Dr Virginia Bond
PhD PG Dip
I was born and brought up in independent Africa. I trained as a social anthropologist at the Universities of Edinburgh and Hull in the UK. I have always applied anthropology to public health and often worked with large interdisciplinary teams on field-based studies in Zambia and South Africa. To date, I have worked on six community randomised trials, leading the social science components. The most recent CRTs include HPTN 071 (PopART) that aimed to reduce HIV incidence at population level, and TREATS, that is measuring the impact of the PopART package of HIV prevention on Tuberculosis (TB). Since 2001, I have worked with health-related stigma, conducting both research and interventions. I have mostly been based overseas for LSHTM. From 2004, I have been a director of Zambart, a research institution housed within the School of Public Health at the University of Zambia.
At LSHTM, I am now the Module Organiser for DL module on Research Design and Methods in the analysis of Global Health Policy. I also contribute to the Tuberculosis module in DL MSc in Infectious Disease and the AIDS Study Unit, and have contributed to the Medical Anthropology modules (DL and face to face). I have supervised 7 PhD students to successful completion and I am currently supervising 2 PhD students. PhD research has included: HIV (men's role in vaginal microbicides, HIV management in couples and young women living with HIV in Zambia), STIs (ethnography of the management of STIs in a rural Zambia), TB (children's role in managing TB, TB and mental health), community engagement and ethics in CRTs, and, disability (disability groups, the impact of COVID-19 on people with disability). I am currently a mentor for two African scholars (Musonda Simwinga and Collins Iwuji)through a EDCTP fellowship and the LSHTM executive programme. In Zambia and South Africa, I have led training linked to research studies on: academic writing skills; participatory research methods; Broad Brush Surveys; stigma and sexual behaviour research methods; child centred methodologies; household-surveys; study protocols; and ethics. I have helped develop adult education material on raising awareness and challenging HIV and TB stigma. I completed CILT 1 in June 2012. I am committed to building social science capacity in sub-Saharan Africa.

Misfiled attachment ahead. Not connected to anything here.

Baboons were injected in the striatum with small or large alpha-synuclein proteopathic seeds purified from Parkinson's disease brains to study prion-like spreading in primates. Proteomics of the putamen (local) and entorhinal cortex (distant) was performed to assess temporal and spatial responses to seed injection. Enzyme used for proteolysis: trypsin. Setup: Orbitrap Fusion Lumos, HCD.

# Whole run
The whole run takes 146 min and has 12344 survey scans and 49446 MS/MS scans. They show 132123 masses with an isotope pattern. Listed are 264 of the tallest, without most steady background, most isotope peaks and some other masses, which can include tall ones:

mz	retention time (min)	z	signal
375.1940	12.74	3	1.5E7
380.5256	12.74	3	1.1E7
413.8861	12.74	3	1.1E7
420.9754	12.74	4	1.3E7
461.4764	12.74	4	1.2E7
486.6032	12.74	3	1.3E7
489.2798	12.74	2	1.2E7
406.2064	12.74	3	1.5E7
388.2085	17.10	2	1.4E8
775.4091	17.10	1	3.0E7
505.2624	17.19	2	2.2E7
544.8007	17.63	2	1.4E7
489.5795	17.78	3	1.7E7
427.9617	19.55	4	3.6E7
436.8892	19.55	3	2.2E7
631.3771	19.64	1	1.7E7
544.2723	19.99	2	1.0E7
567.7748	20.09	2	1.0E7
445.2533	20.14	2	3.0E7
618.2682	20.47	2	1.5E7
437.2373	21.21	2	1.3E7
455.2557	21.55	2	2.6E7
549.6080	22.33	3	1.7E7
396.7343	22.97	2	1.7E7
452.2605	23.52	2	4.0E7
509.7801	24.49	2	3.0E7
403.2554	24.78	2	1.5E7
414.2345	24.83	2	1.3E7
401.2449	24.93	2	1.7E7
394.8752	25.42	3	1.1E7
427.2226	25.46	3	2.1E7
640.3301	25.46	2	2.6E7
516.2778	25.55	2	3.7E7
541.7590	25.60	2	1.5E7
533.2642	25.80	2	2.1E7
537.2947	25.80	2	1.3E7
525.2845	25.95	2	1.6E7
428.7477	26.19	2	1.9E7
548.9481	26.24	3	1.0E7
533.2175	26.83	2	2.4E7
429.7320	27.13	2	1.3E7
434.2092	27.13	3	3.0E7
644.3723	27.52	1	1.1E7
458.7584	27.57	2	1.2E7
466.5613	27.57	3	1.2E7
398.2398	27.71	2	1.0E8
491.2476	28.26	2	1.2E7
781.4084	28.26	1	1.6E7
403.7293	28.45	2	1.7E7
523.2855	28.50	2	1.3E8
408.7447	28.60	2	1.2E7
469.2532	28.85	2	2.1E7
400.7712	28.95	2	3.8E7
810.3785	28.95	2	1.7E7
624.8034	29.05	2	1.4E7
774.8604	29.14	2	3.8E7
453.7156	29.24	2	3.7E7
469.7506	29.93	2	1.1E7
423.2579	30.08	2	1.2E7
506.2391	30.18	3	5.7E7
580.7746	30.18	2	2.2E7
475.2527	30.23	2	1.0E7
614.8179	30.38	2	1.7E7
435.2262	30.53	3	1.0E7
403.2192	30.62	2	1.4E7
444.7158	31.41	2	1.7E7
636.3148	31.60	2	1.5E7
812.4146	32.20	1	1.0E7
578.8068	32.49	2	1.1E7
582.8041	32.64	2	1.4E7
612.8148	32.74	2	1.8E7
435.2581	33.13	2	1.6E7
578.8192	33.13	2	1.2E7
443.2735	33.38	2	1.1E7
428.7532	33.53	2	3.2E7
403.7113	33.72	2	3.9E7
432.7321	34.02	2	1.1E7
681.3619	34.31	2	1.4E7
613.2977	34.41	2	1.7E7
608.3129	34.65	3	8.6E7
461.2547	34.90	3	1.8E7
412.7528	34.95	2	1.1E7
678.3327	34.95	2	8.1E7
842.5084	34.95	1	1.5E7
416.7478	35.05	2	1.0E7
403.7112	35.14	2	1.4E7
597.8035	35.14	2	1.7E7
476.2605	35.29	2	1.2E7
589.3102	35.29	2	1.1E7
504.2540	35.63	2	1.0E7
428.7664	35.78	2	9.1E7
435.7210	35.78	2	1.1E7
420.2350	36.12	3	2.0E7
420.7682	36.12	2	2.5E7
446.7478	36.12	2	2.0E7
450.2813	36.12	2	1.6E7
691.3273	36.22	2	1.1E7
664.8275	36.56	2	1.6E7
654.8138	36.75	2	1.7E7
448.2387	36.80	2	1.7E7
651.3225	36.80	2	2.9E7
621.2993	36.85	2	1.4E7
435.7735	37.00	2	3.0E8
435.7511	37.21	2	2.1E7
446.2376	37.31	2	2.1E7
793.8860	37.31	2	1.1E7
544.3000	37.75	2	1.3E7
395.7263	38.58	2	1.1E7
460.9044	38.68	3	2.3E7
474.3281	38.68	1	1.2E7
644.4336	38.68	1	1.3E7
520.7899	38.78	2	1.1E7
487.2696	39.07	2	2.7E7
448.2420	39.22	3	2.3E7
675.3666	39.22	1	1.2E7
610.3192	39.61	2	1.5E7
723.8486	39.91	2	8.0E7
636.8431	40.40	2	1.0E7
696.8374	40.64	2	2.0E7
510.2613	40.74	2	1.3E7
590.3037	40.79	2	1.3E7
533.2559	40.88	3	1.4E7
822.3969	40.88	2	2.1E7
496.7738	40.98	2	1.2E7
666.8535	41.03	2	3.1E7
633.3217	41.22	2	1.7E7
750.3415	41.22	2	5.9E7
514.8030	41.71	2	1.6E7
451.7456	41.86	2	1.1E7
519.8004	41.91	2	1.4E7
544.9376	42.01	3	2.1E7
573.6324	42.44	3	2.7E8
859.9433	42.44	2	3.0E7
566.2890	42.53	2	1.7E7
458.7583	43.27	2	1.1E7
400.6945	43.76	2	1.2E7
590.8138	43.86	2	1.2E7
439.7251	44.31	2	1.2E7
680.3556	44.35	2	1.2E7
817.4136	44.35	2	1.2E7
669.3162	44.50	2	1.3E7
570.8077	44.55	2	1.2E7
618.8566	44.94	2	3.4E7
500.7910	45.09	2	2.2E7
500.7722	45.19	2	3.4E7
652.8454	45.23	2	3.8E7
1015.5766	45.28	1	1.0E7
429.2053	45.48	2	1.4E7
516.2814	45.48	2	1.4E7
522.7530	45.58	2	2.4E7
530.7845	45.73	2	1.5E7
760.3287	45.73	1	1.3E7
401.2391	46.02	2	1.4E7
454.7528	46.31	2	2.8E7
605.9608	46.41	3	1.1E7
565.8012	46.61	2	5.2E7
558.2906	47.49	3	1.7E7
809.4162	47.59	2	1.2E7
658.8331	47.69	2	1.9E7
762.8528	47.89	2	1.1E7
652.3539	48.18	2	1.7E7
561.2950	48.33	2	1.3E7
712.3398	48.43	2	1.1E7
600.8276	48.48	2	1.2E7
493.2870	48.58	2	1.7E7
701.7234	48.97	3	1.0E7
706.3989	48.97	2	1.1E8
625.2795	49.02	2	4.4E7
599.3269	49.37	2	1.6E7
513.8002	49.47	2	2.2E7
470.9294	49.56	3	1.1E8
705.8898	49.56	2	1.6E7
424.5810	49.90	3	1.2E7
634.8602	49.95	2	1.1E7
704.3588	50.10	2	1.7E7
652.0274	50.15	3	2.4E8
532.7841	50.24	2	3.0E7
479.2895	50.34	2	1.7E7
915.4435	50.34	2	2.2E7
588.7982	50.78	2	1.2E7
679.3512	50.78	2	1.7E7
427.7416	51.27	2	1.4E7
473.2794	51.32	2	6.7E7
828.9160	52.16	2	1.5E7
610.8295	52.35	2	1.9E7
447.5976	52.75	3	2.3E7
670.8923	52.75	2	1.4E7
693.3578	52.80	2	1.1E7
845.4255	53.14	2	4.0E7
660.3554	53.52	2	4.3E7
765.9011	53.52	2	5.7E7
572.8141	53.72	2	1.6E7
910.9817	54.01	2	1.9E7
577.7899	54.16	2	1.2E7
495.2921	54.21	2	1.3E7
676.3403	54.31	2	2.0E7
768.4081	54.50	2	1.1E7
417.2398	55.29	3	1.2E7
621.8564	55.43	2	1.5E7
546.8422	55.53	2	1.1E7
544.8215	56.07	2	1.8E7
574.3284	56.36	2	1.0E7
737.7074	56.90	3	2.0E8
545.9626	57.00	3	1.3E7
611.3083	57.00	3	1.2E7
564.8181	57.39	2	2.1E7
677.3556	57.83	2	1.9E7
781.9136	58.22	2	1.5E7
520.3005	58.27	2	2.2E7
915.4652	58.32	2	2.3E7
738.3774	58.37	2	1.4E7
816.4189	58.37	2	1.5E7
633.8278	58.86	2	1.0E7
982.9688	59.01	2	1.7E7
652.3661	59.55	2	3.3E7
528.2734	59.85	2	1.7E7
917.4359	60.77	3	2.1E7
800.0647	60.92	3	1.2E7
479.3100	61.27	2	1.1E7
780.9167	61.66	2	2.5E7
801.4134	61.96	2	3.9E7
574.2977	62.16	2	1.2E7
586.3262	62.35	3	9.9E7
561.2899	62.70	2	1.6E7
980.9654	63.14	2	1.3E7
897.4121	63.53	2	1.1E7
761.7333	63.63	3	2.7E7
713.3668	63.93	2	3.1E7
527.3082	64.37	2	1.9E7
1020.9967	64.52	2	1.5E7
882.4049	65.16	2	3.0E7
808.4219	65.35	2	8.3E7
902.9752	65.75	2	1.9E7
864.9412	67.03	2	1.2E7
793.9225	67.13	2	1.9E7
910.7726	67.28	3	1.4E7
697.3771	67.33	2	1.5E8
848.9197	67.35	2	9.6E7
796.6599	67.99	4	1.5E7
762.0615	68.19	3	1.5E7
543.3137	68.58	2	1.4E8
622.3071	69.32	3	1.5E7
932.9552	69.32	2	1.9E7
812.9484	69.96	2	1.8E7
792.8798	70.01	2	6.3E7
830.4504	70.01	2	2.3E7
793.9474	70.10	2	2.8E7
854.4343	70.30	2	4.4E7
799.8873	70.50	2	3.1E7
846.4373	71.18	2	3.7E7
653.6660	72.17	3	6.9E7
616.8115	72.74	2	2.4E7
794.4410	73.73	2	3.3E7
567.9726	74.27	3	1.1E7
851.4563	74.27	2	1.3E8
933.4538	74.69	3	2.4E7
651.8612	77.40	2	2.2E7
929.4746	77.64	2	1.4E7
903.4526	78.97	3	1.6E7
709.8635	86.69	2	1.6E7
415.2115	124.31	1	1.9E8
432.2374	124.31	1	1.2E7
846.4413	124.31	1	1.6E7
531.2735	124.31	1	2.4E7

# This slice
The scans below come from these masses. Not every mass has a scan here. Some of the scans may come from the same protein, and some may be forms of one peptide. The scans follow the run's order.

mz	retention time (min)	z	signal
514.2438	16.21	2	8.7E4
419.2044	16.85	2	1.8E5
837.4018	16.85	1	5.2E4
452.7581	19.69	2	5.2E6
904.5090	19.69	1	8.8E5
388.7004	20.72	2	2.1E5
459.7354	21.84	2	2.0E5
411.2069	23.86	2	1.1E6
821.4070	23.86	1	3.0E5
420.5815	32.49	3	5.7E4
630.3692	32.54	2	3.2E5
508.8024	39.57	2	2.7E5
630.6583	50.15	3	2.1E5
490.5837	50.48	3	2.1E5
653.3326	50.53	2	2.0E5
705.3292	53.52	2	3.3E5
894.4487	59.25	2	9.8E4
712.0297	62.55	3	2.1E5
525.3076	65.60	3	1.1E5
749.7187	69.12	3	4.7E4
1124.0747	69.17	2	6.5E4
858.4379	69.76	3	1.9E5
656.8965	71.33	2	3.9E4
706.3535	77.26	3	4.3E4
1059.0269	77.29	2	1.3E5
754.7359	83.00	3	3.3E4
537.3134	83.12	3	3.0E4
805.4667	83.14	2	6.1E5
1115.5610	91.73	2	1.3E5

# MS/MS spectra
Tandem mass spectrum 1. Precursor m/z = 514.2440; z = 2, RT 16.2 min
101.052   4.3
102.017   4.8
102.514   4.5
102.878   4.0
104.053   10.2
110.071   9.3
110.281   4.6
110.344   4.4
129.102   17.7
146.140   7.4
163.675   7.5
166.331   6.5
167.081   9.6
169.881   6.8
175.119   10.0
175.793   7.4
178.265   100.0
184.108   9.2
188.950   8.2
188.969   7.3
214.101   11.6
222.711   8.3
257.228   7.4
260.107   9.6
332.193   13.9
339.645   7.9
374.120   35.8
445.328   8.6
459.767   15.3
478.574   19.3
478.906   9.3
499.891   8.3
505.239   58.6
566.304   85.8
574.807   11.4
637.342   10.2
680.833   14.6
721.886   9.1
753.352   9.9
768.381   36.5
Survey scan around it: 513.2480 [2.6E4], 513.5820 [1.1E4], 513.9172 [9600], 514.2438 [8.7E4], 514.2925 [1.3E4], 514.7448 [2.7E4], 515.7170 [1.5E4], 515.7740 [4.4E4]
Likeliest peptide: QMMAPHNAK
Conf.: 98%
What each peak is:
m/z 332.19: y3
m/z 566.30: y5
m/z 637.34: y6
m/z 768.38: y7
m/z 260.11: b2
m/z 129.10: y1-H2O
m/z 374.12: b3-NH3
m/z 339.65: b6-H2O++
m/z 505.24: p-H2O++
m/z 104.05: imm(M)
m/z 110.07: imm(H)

My main theoretical areas of interest are health-related stigma (including TB, HIV, disability, STIs, schistosomiasis and COVID-19), critical social science within community randomised trials and the application of a qualitative methodological approach called 'Broad Brush Surveys' to rapidly assess urban systems to improve public health including water and sanitation nd schistosomiasis. I am an advocate of interdisciplinary public health reseach endeavours and to ethnographic and/or broader understanding of community response to epidemics and health interventions, including community ownership of epidemic management. Building on my experience in Zambia, I am involved in decolonising global health research processes and discussions.